Gauss’ Law: cylindrical symmetry (cont) R = 1 mm • Approximate as infinitely long line -- E radiates outwards. • Choose cylindrical surface of radius R, length L co-axial with line of charge. E=? 1 m

Compare with last class! if the line is infinitely long (L >> a)…

Gauss’ Law: Example Spherical symmetry • Consider a POINT charge q & pretend that you don’t know Coulomb’s Law • Use Gauss’ Law to compute the electric field at a distance r from the charge • Use symmetry: – draw a spherical surface of radius R centered around the charge q – E has same magnitude anywhere on surface – E normal to surface r q E

Gauss’ Law: Example • A spherical conducting shell has an excess charge of +10 C. • A point charge of -15 C is located at center of the sphere. • Use Gauss’ Law to calculate the charge on inner and outer surface of sphere (a) Inner: +15 C; outer: 0 (b) Inner: 0; outer: +10 C (c) Inner: +15 C; outer: -5 C R 2 R 1 -15 C

Gauss’ Law: Example • Inside a conductor, E = 0 under static equilibrium! Otherwise electrons would keep moving! • Construct a Gaussian surface inside the metal as shown. (Does not have to be spherical!) • Since E = 0 inside the metal, flux through this surface = 0 • Gauss’ Law says total charge enclosed = 0 • Charge on inner surface = +15 C -5 C Since TOTAL charge on shell is +10 C, Charge on outer surface = +10 C - 15 C = -5 C! +15 C -15 C

Summary: • Gauss’ law: F = E d. A provides a very direct way to compute the electric flux if we know the electric field. • In situations with symmetry, knowing the flux allows us to compute the fields reasonably easily.

Electric field of a ring Let’s calculate the field produced by a ring of radius R with total charge +Q, on a point on the axis, at a distance z from the center. A differential ring element will have charge dq, and will produce a field d. E with direction as shown in the figure. The magnitude of the field is d. E=kdq/r 2. Notice that the distance r is the same for all elements! By symmetry, we know the field will point up, so we will only need to integrate the component d. Ey=d. Ecosq= (k dq/r 2)(z/r)=k(z/r 3)dq. Notice that the angle q is the same for all elements, it is not an integration variable! We integrate over the ring to get the magnitude of the total field: E = ∫d. Ey = ∫k(z/r 3)dq= k(z/r 3) ∫dq = k. Qz/r 3 = k. Qz/(R 2+z 2)3/2 No integral table needed! What’s the field very far from the ring? If z>>R, E~k. Qz/z 3=k. Q/z 2 : of course, the field of a point charge Q.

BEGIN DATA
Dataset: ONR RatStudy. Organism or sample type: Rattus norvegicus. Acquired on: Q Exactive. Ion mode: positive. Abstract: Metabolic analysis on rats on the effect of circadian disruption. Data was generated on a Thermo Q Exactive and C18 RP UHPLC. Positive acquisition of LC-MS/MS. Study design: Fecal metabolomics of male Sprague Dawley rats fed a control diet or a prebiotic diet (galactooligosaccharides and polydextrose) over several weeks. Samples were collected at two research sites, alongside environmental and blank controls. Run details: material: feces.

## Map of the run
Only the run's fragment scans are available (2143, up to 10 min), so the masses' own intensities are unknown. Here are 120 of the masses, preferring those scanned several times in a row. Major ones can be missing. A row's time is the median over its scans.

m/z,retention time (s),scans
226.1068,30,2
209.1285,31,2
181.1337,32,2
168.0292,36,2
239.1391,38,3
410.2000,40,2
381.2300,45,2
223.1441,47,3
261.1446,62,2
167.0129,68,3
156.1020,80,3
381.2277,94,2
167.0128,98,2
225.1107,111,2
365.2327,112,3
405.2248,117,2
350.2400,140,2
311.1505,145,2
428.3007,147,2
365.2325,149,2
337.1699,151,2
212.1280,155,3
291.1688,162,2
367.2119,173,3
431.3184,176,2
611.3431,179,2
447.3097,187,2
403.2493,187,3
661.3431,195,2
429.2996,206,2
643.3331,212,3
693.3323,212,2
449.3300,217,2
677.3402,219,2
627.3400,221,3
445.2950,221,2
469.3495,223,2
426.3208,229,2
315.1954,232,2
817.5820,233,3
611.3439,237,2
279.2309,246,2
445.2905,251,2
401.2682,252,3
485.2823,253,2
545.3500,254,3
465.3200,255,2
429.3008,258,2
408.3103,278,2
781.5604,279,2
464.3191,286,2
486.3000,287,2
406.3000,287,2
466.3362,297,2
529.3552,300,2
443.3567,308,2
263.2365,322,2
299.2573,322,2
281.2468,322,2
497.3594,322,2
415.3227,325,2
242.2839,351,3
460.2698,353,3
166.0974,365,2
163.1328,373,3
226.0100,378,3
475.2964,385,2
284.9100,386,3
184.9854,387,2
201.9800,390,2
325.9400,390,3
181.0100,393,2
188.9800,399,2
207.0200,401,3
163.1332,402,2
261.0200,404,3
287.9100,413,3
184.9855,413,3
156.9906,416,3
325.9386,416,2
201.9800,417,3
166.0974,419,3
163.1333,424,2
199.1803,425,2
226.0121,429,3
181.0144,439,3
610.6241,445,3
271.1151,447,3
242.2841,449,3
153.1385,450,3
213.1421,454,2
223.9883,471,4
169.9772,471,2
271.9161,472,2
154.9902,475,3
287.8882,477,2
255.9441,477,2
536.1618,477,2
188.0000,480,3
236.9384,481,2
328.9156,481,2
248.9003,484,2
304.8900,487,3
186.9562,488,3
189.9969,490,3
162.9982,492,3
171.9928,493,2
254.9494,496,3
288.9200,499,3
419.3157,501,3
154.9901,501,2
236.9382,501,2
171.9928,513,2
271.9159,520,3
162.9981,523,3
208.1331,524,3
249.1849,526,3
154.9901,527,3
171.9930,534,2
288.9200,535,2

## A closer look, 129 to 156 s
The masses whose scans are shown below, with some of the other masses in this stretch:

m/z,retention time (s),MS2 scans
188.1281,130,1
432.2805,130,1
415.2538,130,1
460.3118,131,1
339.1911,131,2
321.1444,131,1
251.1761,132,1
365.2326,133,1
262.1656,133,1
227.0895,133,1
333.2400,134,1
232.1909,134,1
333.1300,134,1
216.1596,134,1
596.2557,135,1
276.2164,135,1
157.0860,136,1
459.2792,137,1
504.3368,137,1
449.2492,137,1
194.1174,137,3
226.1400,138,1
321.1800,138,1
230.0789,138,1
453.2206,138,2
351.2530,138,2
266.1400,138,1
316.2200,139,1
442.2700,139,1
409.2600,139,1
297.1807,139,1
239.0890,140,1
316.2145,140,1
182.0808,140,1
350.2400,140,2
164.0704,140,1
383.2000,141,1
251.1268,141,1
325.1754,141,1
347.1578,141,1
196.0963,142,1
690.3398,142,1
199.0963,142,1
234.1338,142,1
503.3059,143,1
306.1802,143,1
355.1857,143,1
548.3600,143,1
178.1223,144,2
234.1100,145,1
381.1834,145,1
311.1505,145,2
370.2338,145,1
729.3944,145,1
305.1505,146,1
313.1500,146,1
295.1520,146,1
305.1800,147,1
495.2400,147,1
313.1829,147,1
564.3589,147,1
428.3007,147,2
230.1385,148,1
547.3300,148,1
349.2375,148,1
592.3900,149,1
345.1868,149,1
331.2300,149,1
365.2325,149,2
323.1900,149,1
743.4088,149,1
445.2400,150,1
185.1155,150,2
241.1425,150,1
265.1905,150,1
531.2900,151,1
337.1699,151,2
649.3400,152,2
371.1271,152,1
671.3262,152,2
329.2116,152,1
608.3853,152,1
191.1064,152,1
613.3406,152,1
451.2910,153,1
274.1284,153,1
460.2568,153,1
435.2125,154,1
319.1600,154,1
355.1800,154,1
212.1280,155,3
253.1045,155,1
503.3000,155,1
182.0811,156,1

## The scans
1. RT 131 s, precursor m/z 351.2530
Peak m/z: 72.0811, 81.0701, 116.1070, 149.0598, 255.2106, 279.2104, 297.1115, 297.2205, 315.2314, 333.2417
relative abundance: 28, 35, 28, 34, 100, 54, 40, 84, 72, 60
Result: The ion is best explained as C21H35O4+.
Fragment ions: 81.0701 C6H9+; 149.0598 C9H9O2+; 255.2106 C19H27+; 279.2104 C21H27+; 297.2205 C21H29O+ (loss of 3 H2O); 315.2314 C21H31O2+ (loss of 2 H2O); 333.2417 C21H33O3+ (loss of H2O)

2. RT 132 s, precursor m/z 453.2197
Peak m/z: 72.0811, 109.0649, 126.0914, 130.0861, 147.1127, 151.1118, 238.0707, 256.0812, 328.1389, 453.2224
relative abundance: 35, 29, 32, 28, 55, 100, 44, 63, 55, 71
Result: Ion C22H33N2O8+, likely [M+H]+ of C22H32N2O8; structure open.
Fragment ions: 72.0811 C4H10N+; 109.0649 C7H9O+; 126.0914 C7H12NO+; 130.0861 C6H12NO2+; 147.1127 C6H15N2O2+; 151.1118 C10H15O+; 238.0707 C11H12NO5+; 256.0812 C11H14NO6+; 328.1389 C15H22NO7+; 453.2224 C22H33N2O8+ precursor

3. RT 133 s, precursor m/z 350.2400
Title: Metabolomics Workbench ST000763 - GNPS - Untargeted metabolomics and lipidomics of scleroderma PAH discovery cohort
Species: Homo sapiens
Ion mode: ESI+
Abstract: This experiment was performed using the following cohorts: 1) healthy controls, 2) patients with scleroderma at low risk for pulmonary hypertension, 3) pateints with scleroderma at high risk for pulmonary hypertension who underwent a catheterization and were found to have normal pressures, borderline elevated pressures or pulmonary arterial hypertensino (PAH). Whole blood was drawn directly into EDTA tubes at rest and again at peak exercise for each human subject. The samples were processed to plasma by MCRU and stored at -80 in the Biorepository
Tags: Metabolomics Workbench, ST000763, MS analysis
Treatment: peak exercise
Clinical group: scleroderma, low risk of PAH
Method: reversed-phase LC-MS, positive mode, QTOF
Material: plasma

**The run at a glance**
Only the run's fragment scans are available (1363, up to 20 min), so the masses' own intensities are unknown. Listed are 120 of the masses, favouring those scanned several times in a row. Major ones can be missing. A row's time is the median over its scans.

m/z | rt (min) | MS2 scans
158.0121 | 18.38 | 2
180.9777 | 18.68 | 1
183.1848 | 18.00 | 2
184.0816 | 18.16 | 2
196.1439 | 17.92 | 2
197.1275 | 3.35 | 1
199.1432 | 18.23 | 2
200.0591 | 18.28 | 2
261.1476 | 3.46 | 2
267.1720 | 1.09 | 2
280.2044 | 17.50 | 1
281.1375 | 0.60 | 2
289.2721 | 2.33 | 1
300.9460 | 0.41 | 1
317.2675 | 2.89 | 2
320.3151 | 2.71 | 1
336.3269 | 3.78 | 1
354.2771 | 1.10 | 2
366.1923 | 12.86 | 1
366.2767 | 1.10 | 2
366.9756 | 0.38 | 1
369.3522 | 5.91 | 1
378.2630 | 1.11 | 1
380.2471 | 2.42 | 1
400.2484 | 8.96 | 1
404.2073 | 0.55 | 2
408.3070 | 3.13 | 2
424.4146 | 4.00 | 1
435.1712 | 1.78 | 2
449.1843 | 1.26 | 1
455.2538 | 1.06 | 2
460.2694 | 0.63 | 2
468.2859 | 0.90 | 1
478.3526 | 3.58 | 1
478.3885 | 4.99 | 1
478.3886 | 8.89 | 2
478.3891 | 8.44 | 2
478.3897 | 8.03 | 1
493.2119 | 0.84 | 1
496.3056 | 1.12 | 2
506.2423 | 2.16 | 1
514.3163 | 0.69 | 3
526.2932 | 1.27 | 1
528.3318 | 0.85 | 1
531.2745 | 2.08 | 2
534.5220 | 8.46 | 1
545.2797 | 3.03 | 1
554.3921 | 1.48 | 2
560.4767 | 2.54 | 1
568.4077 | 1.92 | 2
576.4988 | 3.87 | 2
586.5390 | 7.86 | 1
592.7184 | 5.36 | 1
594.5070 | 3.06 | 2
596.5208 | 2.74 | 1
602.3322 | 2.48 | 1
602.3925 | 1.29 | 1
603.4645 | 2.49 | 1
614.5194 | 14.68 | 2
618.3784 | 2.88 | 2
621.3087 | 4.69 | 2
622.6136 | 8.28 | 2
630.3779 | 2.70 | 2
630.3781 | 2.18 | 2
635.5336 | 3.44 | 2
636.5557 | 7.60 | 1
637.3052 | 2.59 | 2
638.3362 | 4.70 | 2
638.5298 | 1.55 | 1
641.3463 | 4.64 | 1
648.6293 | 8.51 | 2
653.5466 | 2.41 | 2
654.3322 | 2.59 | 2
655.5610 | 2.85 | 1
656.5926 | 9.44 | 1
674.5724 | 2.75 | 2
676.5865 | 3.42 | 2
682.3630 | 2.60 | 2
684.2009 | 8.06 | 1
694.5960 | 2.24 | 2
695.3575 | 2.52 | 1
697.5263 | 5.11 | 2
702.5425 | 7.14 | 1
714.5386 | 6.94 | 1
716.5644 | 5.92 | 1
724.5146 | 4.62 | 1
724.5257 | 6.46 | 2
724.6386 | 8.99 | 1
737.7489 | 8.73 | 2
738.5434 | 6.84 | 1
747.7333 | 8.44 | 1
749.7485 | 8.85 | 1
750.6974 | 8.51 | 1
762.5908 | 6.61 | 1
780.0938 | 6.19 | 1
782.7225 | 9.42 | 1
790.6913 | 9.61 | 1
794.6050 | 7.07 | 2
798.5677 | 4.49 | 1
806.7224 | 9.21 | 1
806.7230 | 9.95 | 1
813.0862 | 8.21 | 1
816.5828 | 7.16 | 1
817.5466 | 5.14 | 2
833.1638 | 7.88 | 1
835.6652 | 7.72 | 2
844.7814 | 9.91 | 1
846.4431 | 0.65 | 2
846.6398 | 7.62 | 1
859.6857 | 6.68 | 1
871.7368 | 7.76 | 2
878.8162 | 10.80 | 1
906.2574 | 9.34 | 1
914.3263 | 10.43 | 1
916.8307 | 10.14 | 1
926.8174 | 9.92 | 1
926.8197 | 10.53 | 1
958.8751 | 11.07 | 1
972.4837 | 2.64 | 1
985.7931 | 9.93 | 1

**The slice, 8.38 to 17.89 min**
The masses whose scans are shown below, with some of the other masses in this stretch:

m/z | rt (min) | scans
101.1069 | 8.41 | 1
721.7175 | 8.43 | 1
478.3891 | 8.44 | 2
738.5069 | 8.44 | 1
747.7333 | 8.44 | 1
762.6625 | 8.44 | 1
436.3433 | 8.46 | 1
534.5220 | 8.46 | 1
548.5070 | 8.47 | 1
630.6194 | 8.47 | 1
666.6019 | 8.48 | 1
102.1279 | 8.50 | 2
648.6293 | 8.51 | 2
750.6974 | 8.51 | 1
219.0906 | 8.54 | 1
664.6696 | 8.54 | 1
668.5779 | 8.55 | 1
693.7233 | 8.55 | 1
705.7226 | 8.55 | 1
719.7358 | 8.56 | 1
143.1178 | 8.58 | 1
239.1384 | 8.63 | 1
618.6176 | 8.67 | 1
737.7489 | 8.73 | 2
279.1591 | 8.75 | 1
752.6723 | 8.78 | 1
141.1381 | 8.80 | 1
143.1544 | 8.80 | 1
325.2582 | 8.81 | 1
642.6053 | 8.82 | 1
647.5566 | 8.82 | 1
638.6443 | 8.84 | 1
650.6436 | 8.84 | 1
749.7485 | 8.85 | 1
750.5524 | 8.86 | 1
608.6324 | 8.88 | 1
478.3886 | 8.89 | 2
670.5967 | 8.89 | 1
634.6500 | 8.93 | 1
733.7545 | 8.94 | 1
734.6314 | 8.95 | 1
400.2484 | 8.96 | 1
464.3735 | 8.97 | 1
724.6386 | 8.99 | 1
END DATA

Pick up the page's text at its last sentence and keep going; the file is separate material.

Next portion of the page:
Electric field of a disk Let’s calculate the field of a disk of radius R with charge Q, at a distance z on the axis above the disk. First, we divide it in infinitesimal “rings”, since we know the field produced by each ring. Each ring has radius r and width dr: we will integrate on r, from 0 to R. The charge per unit surface for the disk is s=Q/(p. R 2), and the area of the ring is d. A=2 prdr, so the charge of the ring is dq=sd. A=2 ps rdr. The field of each ring points up, and has magnitude d. E = k dq z/(r 2+z 2)3/2=(1/4 pe 0)(2 ps rdr) z/(r 2+z 2)3/2 = (sz/4 e 0)(rdr) /(r 2+z 2)3/2 The total field is then E = (sz/4 e 0) ∫(2 rdr) /(r 2+z 2)3/2 = (sz/4 e 0) (-2/(r 2+z 2)1/2 )0 R

Electric field of a disk If we are very far from the disk, z>>R, E~0: of course, it gets vanishing small with distance. If we use We get E ~ (s/4 e 0)(R 2/z 2) = (Q/p. R 2)/(4 e 0)(R 2/z 2) =k. Q/z 2. (Of course!) If the disk is very large (or we are very close), R>>z, and E~s/2 e 0 The field produced by any large charged surface is a uniform field, with magnitude s/2 e 0.